Monthly Archives: January 2014

64 Funny Cars!

Although my father (Ron Hier) was one of the early drag racers during the ’50s and into the first part of the ’60s, that was really before my time.  I grew up as a teenager in the ’70s during the the hey-day of Funny Cars and again, although dad was a Junior and Top Fueler, my love was the Funny Cars.


Orange County International Raceway was famous for its manufacturer championship with ’64 Funny Cars’.

While I did see drag races at places like Lions and Bakersfield when I was quite small, my memories are seeing Funny Car after Funny Car run at places like Irwindale, Ontario and of course Orange County (OCIR).  The scenes are still vivid at OCIR when it seemed every piece of asphalt was filled with floppers.  The Hawaiian, Chi-Town Hustler, Jungle Jim and of course the Snake and Mongoose.  There are so many more but I’d be remiss if I didn’t mention my personal all-time favorite, Raymond Beadle’s Blue Max.  It was a magical time and listening to the radio advertisements of 64 Funny Cars and ‘Sunday, Sunday, Sunday’ still resonates in my mind today.

And that is what had me thinking, with the mass of Nostalgia Funny Cars around now or being built, a good promoter or somebody with some public relation moxie should be able to put a big dollar and fan exhibition together.  A majority of the cars are on the West Coast but because more and more new Nostalgia Funny Cars are popping up in the eastern half of the United States, maybe a neutral site that has the facilities to hold a lot of cars and fans, should be the base for this.

Sure, Bakersfield is one of the venerable drag strips of all times, but the facilities are limited so if you had a successful promotion and people came out to watch the event, there will be several thousands fighting  each other for an available seat.  Add to that the fact it’s in California and it makes it that much harder to make arrangements to travel there from the rest of the country.

Raymond Beadle's Blue Max

The Blue Max made many appearances during the hey-day of Funny Cars.

The purse should be high although what’s high in Nostalgia isn’t all that much.  However, to entice folks to come from all around including our friends to the north (Canada), there should be a healthy reward for whoever wins and even teams who went more than a round or two should be compensated for putting on such a huge show.  Sponsorship will obviously be needed to foot the bill for the purse but if enough promotion is done, the place should be packed no matter where it is.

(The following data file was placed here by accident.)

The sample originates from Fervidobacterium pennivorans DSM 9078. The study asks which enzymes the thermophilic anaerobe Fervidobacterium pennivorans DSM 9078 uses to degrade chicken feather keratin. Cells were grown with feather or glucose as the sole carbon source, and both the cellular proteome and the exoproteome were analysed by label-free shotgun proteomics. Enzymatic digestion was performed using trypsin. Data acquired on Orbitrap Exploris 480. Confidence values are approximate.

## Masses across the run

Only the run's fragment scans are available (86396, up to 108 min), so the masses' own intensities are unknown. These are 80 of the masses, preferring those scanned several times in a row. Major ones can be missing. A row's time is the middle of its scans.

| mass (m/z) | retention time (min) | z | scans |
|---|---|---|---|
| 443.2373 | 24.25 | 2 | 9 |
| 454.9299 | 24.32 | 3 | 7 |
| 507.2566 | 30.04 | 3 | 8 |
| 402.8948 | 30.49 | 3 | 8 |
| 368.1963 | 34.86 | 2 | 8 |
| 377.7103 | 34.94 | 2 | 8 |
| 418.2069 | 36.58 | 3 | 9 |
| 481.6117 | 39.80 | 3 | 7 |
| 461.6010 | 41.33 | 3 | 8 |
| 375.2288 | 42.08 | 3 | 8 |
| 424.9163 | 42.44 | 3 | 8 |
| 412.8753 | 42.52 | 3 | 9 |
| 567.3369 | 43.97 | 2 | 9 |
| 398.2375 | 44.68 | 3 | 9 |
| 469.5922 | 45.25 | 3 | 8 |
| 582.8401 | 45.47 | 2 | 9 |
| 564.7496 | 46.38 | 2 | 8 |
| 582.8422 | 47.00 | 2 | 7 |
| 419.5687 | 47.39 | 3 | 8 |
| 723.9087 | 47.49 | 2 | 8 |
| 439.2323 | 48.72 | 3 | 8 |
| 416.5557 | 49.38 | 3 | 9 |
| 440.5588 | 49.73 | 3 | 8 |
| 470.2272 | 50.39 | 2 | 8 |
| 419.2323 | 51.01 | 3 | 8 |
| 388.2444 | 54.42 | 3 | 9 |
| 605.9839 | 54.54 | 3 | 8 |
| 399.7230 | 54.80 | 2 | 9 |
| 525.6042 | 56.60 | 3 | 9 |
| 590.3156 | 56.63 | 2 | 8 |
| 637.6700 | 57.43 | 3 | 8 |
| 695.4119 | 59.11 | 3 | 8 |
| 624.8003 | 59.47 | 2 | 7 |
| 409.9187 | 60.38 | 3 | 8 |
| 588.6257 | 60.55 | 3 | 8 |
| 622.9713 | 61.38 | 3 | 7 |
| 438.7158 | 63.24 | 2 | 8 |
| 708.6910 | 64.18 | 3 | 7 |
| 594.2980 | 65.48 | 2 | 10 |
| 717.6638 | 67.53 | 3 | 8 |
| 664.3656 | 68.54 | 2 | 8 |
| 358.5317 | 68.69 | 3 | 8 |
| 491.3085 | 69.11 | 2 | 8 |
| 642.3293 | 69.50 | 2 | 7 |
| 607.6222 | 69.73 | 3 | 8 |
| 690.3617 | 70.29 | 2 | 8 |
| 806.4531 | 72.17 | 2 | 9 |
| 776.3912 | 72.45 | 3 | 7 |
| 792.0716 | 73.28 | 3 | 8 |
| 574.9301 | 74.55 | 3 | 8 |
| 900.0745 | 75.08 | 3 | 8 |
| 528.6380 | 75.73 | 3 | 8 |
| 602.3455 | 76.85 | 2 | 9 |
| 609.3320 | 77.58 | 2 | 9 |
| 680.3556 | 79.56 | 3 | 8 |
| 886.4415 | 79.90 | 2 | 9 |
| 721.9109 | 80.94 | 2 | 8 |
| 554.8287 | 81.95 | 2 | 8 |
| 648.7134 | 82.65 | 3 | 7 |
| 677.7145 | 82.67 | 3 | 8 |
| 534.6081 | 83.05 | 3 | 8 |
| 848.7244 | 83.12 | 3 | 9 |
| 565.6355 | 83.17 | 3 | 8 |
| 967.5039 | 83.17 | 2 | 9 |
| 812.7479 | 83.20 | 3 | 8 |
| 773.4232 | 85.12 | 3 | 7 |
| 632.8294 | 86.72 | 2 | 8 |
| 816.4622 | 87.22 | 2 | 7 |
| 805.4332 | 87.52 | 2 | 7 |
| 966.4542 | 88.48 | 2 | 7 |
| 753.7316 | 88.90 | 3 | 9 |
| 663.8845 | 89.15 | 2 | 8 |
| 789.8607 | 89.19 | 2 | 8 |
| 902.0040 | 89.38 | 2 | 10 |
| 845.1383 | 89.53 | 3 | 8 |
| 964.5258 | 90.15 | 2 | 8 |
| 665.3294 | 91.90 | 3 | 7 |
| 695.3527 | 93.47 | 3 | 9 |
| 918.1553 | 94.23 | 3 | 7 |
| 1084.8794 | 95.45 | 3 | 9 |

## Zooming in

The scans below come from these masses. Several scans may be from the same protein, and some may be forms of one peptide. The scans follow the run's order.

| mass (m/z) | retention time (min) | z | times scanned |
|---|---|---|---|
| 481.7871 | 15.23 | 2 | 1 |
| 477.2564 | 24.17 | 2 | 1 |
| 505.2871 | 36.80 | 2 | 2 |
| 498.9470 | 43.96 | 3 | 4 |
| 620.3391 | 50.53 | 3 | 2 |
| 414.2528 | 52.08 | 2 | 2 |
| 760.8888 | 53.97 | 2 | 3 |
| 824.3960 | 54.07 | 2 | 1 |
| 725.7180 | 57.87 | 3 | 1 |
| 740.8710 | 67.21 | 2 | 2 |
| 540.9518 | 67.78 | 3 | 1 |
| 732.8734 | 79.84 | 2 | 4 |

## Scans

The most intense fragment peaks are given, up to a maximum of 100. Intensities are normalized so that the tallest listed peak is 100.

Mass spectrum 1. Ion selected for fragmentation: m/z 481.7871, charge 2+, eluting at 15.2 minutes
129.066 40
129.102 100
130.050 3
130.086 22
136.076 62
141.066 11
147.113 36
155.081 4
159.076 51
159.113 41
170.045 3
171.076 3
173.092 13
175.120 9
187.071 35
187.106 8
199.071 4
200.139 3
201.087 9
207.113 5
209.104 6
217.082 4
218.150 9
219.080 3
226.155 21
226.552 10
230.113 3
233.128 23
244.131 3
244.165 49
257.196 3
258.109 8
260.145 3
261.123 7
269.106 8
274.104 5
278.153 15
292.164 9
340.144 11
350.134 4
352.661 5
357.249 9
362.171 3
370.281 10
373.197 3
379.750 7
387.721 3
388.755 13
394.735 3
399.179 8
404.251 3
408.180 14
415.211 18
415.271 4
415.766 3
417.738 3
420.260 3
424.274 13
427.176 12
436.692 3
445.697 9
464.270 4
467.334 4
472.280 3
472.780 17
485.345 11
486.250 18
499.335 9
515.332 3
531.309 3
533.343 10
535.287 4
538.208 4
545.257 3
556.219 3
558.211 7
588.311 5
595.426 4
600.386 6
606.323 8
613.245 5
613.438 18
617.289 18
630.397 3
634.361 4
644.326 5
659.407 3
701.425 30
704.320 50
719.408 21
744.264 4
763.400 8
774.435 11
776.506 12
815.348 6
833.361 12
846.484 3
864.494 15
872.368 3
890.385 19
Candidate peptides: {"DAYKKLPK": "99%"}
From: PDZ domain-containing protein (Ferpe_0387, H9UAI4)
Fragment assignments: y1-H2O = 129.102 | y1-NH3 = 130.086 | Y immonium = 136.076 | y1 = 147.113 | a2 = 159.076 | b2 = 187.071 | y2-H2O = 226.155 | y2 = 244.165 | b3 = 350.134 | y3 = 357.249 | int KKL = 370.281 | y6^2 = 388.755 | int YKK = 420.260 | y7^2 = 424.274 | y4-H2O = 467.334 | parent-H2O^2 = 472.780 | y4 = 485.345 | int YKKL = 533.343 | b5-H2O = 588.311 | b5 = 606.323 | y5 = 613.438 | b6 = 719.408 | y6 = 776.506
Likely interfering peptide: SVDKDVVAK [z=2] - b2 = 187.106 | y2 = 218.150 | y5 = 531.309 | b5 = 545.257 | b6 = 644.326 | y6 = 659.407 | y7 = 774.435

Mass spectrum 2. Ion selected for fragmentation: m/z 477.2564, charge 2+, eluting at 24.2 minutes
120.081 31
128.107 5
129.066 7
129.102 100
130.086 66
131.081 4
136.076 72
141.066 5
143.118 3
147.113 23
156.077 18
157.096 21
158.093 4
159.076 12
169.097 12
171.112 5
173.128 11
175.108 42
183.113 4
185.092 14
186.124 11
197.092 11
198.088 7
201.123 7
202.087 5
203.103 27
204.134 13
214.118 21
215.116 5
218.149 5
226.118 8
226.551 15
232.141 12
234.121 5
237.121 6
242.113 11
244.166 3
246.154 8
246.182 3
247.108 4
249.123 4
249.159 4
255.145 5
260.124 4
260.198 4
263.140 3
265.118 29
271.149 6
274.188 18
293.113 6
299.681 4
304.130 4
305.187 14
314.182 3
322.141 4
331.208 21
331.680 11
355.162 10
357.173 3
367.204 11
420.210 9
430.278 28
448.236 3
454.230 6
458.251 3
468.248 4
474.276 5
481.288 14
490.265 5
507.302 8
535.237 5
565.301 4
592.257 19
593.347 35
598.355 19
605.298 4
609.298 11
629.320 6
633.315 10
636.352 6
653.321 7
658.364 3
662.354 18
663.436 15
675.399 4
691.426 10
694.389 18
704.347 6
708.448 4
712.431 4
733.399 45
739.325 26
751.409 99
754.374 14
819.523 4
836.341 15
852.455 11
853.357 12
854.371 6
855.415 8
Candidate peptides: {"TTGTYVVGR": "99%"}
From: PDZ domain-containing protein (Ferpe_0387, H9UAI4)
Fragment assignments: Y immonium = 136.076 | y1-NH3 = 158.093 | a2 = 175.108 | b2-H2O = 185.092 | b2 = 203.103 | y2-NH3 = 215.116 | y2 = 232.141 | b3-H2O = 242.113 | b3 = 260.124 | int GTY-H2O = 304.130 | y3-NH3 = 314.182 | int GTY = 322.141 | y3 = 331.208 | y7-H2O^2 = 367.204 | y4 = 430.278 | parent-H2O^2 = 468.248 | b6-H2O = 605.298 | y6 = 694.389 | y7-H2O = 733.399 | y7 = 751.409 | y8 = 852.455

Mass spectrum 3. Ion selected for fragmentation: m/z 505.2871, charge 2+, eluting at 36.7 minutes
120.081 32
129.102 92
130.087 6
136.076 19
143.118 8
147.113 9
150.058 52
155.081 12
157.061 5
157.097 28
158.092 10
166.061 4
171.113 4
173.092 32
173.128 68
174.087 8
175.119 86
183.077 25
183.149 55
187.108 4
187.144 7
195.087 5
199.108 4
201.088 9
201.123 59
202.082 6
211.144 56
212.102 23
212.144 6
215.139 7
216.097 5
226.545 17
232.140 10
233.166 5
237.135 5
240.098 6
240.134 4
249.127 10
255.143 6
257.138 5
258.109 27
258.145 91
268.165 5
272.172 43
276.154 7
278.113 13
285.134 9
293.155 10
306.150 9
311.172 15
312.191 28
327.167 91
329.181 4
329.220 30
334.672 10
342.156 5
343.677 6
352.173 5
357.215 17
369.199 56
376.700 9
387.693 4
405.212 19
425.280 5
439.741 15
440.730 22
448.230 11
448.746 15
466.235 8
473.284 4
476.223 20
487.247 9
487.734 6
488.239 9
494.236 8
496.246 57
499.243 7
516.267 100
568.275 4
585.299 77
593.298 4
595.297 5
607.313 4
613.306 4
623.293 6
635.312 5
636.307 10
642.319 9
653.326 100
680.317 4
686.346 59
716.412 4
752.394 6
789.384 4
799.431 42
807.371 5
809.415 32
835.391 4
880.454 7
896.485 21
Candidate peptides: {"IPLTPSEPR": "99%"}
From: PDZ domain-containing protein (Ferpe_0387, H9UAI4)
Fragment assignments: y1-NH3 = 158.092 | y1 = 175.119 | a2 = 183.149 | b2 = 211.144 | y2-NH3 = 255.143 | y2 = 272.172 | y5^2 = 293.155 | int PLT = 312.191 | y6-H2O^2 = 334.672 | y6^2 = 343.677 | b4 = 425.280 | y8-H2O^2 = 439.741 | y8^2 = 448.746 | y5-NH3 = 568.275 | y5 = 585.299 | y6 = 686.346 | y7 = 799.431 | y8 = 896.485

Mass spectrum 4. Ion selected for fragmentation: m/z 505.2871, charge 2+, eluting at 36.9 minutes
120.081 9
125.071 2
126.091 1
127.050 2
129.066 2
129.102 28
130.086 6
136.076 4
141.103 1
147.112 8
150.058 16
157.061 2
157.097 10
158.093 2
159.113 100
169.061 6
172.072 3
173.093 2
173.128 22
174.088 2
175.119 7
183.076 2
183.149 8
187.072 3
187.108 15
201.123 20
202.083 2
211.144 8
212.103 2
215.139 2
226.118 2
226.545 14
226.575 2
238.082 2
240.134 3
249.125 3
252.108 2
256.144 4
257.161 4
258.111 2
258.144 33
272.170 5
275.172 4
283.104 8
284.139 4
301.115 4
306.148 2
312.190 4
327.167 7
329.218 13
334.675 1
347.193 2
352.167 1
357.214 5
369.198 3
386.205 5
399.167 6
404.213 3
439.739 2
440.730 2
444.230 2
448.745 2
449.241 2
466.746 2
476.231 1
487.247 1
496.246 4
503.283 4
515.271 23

An event like this may be newsworthy enough that even some of the major media organizations will at least briefly mention it.  So there you go Mr. Promoter.  Nostalgia drag racing continues to be very popular and Nostalgia Funny Cars are probably at record numbers right now.  Now’s the time.

64 Funny Cars … Be there!

Daryle W. Hier


Coming soon, Route 66 and Burma Shave t-shirts, caps and more.


Check out our decorative wine barrel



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U.S. Route 66 and Burma Shave

Route 66

To some baby boomers and most of the younger set of Americans with their I-pads, I-phones, Palms, Droids and X-boxes – Route 66 and Burma Shave are File:US 66.svgforeign, like another language.  What are they and how do they relate to each other?  Well, in a sense, it might be a different language to them since it’s called history and nostalgia.  Nostalgia, because Route 66 was built in November, 1926 (  The “father” of the highway was a fellow by the name of Cyrus Steven Avery from Tulsa, Oklahoma.  The road stretched 2,448 miles ( from Chicago, Illinois, to Los Angeles, California, (Santa Monica) and earned the title of “The Mother Road” from John Steinbeck’s book “The Grapes of Wrath” and is colloquially known as the “Main Street of America”.

Burma Shave

In 1925, Burma Shave was invented by a fellow named Clinton Odell.  Mr. Odell’s father was a lawyer and a tinkerer and owned a company called Burma Vita, whose product was a liniment with ingredients from the Malay Peninsula and Burma (Myanmar).  Clinton had built an insurance business but was told by his doctor, that he needed to do something less stressful.  Since sales were not very exciting with his father’s liniment business, he decided to add something to the product line that would stimulate sales.  With the help of a chemist friend, he used the liniment to develop a brushless shaving cream that he would call Burma Shave, but sales and marketing of the product became a dilemma.BurmaShaveboxandtube

Brilliant Advertising